Ever notice that the Thanksgiving turkey tastes better the next day and the days after? Millions of people look forward to Friday lunches, and Saturday dinners of turkey sandwiches, turkey soup and turkey (or tofu) concoctions. Yet last Tuesday’s chicken dish doesn’t taste so good warmed up the next day. And making a steak sandwich from the night before’s London Broil dinner just doesn’t sound so appealing.
So what is it about Thanksgiving leftovers? Why do we look so forward to the leftovers and what does it tell us about ourselves? I had some time to think about this over the break – after a Friday lunch of turkey, pumpkin bread and green bean casserole that tasted so much better than the Thanksgiving feast. I came to the conclusion – after polling absolutely no relatives, friends or industry experts – that this post-Thanksgiving Day halo effect on our senses occurs because we are relieved. The anticipation of a day revolved around socializing, eating, socializing, eating (repeat 2 more times) has finally subsided. You are no longer tied to Emily Post’s rules of etiquette. Those bitter cranberries Aunt Mary prepared? You can leave them off your plate this time, and fill up on what you want. You are most likely eating leftovers alone (in much-need silence) or with the short list of people who dine with you on days other than Thanksgiving.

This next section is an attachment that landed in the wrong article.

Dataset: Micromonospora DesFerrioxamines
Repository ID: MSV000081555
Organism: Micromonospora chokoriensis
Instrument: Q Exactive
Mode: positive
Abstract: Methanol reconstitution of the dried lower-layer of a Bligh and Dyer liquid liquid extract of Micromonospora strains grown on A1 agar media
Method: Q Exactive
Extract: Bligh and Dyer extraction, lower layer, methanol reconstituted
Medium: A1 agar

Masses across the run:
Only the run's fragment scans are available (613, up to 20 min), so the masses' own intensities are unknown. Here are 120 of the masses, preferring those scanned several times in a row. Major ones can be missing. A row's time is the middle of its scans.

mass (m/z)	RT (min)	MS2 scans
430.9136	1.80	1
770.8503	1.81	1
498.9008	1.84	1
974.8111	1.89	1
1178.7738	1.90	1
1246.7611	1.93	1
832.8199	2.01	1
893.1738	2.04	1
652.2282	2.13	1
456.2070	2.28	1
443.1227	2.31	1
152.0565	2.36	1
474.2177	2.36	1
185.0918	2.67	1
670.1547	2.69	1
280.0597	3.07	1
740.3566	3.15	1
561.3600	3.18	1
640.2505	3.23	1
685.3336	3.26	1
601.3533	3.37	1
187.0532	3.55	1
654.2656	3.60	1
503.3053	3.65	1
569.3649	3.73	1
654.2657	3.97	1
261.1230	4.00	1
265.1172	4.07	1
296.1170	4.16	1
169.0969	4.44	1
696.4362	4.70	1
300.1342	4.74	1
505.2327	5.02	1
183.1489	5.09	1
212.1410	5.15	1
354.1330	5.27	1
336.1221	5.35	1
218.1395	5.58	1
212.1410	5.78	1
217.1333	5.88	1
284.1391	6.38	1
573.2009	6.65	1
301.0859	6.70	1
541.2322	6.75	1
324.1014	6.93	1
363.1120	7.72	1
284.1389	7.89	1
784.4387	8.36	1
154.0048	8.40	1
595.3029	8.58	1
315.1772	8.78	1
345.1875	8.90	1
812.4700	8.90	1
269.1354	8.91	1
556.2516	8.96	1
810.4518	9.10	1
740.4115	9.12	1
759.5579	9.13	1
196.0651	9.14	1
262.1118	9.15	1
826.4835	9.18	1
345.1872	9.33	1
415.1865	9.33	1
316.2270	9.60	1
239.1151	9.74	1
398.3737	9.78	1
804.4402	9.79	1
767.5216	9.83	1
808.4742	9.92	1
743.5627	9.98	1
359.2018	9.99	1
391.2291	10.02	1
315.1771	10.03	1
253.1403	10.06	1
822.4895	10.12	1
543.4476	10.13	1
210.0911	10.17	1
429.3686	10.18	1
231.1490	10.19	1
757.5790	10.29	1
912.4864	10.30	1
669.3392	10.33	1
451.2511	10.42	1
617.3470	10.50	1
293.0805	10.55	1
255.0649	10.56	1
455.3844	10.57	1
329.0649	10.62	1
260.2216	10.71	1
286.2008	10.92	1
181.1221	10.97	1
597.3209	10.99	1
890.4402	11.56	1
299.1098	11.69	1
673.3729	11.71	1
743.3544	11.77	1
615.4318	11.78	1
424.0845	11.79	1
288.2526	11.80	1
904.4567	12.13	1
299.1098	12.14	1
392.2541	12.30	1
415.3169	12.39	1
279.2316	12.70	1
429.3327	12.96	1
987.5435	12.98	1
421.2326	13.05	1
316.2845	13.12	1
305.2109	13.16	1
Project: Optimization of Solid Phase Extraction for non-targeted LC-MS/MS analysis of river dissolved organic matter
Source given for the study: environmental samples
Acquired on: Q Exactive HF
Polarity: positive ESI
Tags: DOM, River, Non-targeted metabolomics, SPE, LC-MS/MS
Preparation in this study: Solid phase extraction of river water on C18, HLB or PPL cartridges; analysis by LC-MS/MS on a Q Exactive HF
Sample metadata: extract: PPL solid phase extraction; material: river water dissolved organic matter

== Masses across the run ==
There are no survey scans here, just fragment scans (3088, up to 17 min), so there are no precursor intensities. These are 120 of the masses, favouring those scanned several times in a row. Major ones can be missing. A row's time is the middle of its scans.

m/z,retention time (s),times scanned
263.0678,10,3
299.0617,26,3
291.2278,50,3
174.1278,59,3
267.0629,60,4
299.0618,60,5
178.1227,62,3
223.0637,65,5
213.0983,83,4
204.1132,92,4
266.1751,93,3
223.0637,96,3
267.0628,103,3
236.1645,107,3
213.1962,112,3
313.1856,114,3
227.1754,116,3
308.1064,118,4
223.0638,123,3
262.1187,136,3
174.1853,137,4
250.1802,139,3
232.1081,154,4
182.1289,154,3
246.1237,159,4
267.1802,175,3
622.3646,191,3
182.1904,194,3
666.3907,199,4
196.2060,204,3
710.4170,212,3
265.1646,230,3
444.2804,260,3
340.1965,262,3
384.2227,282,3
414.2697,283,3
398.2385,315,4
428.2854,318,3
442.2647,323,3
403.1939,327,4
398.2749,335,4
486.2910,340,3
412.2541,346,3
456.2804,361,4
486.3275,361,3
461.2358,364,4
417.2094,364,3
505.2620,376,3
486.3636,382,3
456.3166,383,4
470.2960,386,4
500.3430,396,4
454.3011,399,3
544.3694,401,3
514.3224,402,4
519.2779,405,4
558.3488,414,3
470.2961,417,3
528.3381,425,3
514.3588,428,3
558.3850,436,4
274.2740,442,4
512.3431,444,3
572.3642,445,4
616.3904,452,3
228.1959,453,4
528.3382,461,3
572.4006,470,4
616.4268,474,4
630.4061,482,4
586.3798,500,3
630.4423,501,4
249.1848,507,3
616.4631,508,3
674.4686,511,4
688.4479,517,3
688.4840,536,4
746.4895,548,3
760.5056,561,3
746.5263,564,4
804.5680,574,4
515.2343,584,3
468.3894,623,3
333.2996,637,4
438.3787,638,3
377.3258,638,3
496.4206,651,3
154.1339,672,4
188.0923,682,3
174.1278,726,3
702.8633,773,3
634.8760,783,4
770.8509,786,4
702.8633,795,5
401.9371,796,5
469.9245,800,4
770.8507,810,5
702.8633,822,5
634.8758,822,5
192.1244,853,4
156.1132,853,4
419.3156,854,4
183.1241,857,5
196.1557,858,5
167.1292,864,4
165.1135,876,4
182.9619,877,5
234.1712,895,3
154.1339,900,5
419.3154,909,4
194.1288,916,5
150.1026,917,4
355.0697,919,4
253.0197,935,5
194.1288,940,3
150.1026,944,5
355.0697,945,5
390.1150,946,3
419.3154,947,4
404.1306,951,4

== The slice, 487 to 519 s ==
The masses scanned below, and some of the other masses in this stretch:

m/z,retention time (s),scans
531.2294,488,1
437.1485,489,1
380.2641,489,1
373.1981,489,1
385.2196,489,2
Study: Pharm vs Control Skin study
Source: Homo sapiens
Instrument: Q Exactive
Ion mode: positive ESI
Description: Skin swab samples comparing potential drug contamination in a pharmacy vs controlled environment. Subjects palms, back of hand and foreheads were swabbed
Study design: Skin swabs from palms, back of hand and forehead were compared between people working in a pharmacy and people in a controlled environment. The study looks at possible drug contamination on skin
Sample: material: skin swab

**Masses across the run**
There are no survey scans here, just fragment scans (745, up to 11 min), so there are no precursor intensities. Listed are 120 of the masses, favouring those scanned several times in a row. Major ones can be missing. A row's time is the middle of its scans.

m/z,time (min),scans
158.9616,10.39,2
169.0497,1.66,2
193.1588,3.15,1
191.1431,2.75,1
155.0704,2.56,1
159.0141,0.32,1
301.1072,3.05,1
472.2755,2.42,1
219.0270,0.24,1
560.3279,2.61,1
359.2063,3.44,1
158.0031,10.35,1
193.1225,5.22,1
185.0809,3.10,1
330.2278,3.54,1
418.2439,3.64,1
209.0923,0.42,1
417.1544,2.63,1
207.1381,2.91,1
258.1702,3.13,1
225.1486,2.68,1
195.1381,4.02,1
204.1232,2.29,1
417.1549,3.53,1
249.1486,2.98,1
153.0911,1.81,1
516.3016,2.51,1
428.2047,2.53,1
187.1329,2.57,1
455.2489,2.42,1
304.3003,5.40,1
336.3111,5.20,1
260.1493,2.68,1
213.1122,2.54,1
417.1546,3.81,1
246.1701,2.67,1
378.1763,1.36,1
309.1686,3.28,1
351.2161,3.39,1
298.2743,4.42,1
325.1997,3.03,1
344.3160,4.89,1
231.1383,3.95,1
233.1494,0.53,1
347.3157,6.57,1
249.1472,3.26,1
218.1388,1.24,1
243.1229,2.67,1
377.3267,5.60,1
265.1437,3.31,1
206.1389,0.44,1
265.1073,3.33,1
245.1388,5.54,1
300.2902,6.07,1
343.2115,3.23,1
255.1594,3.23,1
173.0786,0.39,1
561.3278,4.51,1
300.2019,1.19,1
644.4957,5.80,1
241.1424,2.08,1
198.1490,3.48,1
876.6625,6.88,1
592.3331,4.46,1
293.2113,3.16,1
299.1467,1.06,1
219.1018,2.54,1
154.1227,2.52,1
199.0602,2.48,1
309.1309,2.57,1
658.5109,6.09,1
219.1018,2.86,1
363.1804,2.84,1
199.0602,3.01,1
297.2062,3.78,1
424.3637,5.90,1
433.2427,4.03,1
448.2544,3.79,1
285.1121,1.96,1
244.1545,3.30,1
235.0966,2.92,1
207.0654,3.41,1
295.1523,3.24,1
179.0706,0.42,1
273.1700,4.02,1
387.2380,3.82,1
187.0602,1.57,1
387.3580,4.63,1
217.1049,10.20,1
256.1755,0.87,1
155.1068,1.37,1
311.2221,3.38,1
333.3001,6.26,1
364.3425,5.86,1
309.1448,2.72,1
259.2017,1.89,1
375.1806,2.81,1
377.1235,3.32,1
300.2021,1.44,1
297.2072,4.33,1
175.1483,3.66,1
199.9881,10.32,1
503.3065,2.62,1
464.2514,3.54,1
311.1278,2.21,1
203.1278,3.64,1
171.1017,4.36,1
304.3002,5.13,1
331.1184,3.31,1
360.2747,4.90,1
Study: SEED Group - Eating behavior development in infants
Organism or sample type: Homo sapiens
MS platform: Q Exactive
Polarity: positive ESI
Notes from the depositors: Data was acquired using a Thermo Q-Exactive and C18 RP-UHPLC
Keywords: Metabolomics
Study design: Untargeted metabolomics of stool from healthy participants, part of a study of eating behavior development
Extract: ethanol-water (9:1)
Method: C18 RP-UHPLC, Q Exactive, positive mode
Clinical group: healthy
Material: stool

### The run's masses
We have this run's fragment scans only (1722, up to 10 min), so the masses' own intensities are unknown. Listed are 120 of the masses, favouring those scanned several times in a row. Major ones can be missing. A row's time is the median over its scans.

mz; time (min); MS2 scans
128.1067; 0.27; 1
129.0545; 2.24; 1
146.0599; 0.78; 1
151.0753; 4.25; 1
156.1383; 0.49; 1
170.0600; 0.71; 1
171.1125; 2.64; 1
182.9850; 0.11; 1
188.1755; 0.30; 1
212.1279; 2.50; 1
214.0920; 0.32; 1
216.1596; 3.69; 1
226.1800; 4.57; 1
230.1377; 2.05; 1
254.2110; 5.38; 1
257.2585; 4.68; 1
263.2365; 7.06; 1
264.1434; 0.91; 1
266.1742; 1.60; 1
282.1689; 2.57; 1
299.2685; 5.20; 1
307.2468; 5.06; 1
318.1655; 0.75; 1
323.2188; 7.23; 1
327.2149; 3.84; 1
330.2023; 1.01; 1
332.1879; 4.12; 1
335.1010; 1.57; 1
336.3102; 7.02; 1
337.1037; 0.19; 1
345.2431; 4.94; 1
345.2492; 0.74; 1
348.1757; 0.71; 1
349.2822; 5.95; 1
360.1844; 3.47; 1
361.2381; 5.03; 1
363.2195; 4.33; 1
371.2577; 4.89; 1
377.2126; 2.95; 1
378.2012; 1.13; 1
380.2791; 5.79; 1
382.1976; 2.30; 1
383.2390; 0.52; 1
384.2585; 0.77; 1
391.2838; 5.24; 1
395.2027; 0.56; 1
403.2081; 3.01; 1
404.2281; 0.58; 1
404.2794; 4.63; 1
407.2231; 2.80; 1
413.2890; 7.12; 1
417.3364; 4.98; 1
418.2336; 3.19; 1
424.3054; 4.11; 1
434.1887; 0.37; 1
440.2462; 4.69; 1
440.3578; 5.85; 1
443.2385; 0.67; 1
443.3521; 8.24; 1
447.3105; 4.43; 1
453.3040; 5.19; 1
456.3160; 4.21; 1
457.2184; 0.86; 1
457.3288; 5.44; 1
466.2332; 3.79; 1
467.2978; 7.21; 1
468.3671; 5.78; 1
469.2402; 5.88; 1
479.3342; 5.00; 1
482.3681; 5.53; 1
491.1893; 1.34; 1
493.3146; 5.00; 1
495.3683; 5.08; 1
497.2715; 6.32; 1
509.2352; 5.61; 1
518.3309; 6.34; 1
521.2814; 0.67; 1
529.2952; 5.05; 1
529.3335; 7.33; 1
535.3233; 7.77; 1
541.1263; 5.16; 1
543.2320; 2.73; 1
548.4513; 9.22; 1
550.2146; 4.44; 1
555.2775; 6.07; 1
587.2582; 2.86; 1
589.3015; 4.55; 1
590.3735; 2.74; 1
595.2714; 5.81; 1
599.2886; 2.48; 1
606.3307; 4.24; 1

As humans, we love our get-togethers, the traditions large and small, the awkward family moments and the great memories made over food and conversation. The day after any big event – whether it’s Thanksgiving, a religious holiday, a major speech you’re giving, or a business conference for which you planned a year in advance – everything tastes better. Have you noticed that? Savor the “day of,” but appreciate the days after.
– Diane Schwartz
On Twitter: @dianeschwartz